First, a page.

I decided to keep going with the #watchmen2pitch challenge.  And by keep going, I mean I was asked if I could do it again today.  This time I went with the notion of a prequel to the Watchmen movie (thus the deviations from the Watchmen comic canon/continuity for the sole purpose of additional movie drama).  Here it is… and I decided to include some notes afterwards on my thought process for developing this pitch:

In 1977 as masked villains grew in numbers and costumed crimefighters sprang up to fight them, politicians debated the Keene Act, which would make masks illegal.  The sheer number of villains kept this political measure at bay, but one tragic night acted as a catalyst turning the Keene Act into a cause worth fighting for.  On that night, a large force of New York City policemen stormed a building in a raid to take down an illegal gambling operation.  None of them survived. 

The Watchmen stole their way onto the crime scene to investigate the slaughter and stumbled onto a single clue–a discarded betting slip… betting against them in a crime that took place the day before.  As they dig deeper, they discover a dark underworld where masked villains rise up to take on the crimefighters like sports stars seeking glory and riches.  Just like the proliferation of betting in sports during the 70s, odds are taken against planned crimes by these masked figures.  Betting for or against their success.  Betting on escape, capture or death.  Betting on who will be there to stop them.

As details leak to the press about this secret organization, Ozymandias shocks the Watchmen and the world by revealing his true identity as Adrian Veidt and stepping away from crimefighting because he could no longer in good conscience protect the people if his presence alone helped bring about these villainous acts.  Following his announcement and the news of the source of all these new masked villains, the NYC police stage a strike plunging the city into chaos with the people rioting against the masks further hindering the investigation.  The military moves in to aid with the riots but with open orders to capture or kill any mask they encounter.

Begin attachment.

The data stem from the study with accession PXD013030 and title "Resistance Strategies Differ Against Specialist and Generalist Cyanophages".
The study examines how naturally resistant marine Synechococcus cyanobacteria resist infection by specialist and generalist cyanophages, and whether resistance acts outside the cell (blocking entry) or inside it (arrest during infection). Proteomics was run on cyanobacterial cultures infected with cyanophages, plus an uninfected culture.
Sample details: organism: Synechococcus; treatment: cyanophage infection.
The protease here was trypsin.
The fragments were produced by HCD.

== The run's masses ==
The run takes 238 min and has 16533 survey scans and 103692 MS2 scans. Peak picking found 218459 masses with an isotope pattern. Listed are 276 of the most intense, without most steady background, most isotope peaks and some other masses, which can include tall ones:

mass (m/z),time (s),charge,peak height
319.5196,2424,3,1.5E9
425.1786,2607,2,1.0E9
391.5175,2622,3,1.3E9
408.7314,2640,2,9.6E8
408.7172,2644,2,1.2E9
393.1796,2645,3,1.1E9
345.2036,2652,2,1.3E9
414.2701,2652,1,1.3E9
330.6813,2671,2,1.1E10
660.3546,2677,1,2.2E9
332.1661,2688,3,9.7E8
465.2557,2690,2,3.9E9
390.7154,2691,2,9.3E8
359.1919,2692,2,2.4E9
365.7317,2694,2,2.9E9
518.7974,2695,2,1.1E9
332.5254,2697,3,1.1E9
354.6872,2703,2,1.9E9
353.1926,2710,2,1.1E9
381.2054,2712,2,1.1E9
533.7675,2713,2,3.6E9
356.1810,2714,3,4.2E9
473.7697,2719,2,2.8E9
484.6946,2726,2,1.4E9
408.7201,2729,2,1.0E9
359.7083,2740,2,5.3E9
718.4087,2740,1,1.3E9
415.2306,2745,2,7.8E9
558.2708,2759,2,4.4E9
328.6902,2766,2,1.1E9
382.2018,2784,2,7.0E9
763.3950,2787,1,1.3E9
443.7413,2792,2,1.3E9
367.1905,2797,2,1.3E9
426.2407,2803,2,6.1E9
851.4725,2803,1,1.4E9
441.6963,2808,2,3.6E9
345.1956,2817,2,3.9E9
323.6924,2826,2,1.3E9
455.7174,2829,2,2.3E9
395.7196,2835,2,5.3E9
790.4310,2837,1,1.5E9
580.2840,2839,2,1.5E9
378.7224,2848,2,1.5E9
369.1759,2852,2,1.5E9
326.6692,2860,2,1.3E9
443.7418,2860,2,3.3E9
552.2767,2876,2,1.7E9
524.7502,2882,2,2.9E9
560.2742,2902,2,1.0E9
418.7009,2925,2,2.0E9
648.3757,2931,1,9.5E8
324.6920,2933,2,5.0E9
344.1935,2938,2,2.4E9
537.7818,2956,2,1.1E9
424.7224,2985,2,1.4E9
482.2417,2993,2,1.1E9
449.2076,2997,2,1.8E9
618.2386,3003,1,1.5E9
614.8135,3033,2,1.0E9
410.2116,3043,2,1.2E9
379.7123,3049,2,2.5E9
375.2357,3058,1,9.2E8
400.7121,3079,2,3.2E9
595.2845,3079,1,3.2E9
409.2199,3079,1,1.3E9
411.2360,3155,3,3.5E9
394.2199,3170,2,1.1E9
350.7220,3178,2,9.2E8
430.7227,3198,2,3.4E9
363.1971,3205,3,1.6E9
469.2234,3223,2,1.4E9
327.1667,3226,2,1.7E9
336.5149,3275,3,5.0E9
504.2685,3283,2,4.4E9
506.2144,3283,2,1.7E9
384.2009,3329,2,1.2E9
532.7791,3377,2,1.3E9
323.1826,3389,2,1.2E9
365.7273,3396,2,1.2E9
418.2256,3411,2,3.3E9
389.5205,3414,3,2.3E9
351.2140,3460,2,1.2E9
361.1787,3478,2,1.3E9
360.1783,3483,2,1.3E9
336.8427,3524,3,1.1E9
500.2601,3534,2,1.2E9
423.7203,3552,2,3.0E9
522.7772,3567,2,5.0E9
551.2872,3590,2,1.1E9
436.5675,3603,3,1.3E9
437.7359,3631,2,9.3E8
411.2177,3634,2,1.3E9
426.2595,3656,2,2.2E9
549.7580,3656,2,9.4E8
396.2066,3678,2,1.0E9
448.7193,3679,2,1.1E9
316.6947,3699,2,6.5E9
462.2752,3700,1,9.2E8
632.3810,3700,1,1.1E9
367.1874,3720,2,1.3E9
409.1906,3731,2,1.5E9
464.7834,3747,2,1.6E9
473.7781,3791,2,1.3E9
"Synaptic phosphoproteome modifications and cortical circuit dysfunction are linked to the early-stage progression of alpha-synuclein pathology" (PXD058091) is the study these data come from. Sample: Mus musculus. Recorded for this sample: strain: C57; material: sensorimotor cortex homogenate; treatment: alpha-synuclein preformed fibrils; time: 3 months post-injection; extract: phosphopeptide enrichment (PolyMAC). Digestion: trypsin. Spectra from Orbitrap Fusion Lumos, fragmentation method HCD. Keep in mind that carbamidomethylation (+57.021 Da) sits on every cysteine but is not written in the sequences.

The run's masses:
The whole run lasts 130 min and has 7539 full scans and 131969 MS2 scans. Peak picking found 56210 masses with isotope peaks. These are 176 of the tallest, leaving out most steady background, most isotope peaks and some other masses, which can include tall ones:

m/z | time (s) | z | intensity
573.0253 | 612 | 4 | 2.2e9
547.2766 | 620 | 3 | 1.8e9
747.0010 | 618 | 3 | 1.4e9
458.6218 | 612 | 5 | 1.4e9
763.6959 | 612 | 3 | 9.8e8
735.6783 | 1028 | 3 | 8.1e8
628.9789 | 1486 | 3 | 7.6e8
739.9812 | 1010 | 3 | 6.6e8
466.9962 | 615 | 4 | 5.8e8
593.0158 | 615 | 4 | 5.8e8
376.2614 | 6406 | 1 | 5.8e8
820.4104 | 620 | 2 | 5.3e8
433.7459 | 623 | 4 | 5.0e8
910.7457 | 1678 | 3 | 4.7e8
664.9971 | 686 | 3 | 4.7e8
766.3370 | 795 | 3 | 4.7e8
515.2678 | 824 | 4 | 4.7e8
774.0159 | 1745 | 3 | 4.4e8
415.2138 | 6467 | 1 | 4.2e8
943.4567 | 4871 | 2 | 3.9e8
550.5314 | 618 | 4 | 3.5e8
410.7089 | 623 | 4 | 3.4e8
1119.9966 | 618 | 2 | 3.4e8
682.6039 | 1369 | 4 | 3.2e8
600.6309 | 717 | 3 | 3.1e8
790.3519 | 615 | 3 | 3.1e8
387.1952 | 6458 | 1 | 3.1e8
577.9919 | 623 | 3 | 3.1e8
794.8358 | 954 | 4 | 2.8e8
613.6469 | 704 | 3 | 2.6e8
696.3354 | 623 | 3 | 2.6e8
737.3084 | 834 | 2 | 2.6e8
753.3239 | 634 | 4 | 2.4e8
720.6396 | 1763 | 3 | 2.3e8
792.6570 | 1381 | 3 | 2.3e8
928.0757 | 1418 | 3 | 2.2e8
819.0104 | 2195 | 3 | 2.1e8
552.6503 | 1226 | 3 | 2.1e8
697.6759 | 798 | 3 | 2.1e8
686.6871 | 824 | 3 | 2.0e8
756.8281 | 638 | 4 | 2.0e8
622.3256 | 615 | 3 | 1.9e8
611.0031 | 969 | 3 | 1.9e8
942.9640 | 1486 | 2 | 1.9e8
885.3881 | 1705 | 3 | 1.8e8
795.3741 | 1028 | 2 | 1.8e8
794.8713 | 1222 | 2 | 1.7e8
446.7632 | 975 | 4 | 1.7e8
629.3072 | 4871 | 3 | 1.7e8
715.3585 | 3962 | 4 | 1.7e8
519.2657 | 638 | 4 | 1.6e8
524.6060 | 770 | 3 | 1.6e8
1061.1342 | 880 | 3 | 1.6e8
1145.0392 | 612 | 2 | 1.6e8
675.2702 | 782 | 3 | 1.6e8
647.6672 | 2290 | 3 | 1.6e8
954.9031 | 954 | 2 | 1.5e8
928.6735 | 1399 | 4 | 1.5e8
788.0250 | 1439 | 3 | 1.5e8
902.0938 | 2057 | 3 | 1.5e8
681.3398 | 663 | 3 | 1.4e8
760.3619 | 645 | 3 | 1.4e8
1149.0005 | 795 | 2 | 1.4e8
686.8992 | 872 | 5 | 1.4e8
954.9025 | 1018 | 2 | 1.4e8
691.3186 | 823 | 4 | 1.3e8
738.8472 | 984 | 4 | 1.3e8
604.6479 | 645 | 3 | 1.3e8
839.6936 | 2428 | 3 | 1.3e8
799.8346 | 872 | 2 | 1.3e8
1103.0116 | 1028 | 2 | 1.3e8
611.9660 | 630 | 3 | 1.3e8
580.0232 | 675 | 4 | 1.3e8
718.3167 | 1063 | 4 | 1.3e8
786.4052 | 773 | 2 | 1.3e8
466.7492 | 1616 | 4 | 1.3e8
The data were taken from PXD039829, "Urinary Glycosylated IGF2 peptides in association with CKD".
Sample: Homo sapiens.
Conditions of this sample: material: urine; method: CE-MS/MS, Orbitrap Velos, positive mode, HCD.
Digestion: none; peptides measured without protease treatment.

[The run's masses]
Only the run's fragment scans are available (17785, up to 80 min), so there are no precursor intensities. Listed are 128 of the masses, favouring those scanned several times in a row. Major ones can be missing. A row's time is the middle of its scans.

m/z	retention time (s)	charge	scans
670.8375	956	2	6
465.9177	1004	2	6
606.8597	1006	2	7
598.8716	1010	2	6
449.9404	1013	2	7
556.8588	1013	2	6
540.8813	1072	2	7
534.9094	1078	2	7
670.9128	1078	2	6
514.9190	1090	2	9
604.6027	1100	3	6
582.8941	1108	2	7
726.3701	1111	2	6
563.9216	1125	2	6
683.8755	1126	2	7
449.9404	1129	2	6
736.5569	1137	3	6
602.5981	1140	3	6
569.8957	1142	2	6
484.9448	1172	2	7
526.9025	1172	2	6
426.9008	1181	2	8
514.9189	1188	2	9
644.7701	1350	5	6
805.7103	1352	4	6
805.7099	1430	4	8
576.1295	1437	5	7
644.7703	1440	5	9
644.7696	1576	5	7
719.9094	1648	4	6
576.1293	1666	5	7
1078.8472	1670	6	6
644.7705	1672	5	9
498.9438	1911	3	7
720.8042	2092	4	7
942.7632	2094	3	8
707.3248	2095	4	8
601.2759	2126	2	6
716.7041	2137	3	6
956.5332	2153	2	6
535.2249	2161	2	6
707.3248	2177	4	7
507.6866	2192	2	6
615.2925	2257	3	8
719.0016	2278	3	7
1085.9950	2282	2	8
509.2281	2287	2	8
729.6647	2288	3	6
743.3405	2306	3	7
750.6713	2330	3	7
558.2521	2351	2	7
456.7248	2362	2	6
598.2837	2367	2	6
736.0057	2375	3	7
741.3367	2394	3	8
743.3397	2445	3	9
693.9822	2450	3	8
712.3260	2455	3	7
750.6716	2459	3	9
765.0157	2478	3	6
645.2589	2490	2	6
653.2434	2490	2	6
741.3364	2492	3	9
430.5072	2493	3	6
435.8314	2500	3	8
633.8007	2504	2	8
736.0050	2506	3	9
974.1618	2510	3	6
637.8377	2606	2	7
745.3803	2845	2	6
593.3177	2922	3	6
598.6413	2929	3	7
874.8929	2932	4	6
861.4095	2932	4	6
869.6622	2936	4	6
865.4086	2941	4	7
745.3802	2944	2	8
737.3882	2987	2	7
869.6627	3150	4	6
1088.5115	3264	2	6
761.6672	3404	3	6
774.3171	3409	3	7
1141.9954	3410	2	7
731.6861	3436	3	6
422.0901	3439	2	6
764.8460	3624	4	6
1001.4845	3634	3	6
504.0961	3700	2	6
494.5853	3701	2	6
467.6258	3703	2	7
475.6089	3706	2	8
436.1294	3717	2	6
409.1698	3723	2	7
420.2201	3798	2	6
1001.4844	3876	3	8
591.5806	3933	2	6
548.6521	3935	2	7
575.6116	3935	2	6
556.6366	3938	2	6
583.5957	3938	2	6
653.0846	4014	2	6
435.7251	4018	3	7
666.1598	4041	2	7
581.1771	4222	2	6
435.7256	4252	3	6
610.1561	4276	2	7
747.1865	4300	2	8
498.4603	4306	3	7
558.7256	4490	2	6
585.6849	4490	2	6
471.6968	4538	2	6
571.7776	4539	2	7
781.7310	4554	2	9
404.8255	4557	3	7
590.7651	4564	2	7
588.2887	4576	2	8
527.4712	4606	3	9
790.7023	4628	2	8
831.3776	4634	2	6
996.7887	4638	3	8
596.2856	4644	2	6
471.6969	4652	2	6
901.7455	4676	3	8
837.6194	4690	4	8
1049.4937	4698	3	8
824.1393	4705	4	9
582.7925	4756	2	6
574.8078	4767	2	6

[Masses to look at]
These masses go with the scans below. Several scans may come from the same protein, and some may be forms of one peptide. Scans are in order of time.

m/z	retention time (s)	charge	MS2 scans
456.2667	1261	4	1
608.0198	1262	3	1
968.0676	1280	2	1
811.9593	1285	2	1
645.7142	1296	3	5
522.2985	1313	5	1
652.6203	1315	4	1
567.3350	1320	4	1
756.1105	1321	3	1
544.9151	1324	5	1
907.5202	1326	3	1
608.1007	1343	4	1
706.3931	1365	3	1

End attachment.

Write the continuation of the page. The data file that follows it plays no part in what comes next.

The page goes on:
With the world against them and with Dr. Manhattan pulled away to deal with matters of national concern, the remaining Watchmen still succeed in tracking down the nest of masked villains.  With the odds against them, the crimefighters battle this horde of villains and the criminal mastermind behind the operation, the Underboss.  The Watchmen struggle on and find a way to win.  They capture the Underboss… just as the Keene Act passes.  Their reward for ending this menace is the disbanding of the team under the heel of this "retire or be arrested" policy.

In the end, a mysterious figure in shadows (Veidt) works on the model of a familiar Antarctic Pyramid as minions drag the handcuffed Underboss before him.  The mystery  man congratulates the Underboss on a job well done and poisons the criminal and the minions to leave no trace of a connection to the gambling operation and the push for the Keene Act–the first steps toward a utopian world.

So, here’s how my brain pulled this out of the air.  I wanted to do a prequel, and in the comic, there was one major event noted in the story.  The Keene Act (which made masked vigilantism illegal).  I thought about how that would fit with the movie and I remembered Veidt made a tidy sum off of copyrighting masked characters likenesses just before the Keene Act (where they couldn’t fight him legally for the rights without going to jail).  Curious… what if the smartest man in the world was somehow responsible for getting the Keene Act?

I then started working up ideas about how he could orchestrate such a thing, so I started thinking about other big events in the 70s when I remembered that was the era when sports gambling took off because more sporting events were getting televised in the 70s.  Hmm… Veidt needs a lot of money for his scheme… and needs to turn public favor against masked crimefighters… what if gambling was at the core of it all?

What if these masked villains showed up merely to stake their claim in professional crime?  Youngsters with potential could get sponsored by more established criminals and trained to take on jobs and heroes for the sole purpose of betting on them as additional income.  Win-win… play your cards right and you can get the money from the heist or hedge your bets and earn a tidy profit even if they fail.

And then if the public ever found out that these masked villains the heroes always save them from are only showing up because there are crimefighters to make profit off of, it could be enough to turn them against the heroes and set off a police strike… and riots… and forcing the politicians hands to pass the Keene Act.  Besides, it’s much harder to establish a utopia if there are large numbers of heroes and villains running around thinking they’re above the law.

Some other notes: 

Yes, I know Veidt (by canon) revealed his identity about 2 years before the Keene Act passed.  But where’s the drama in that? 

And even though I have the Keene Act being debated here, I believe it was rushed through as an emergency act in response to something.  I don’t think there was a specific even established to trigger this, so I thought it would be nice to have one.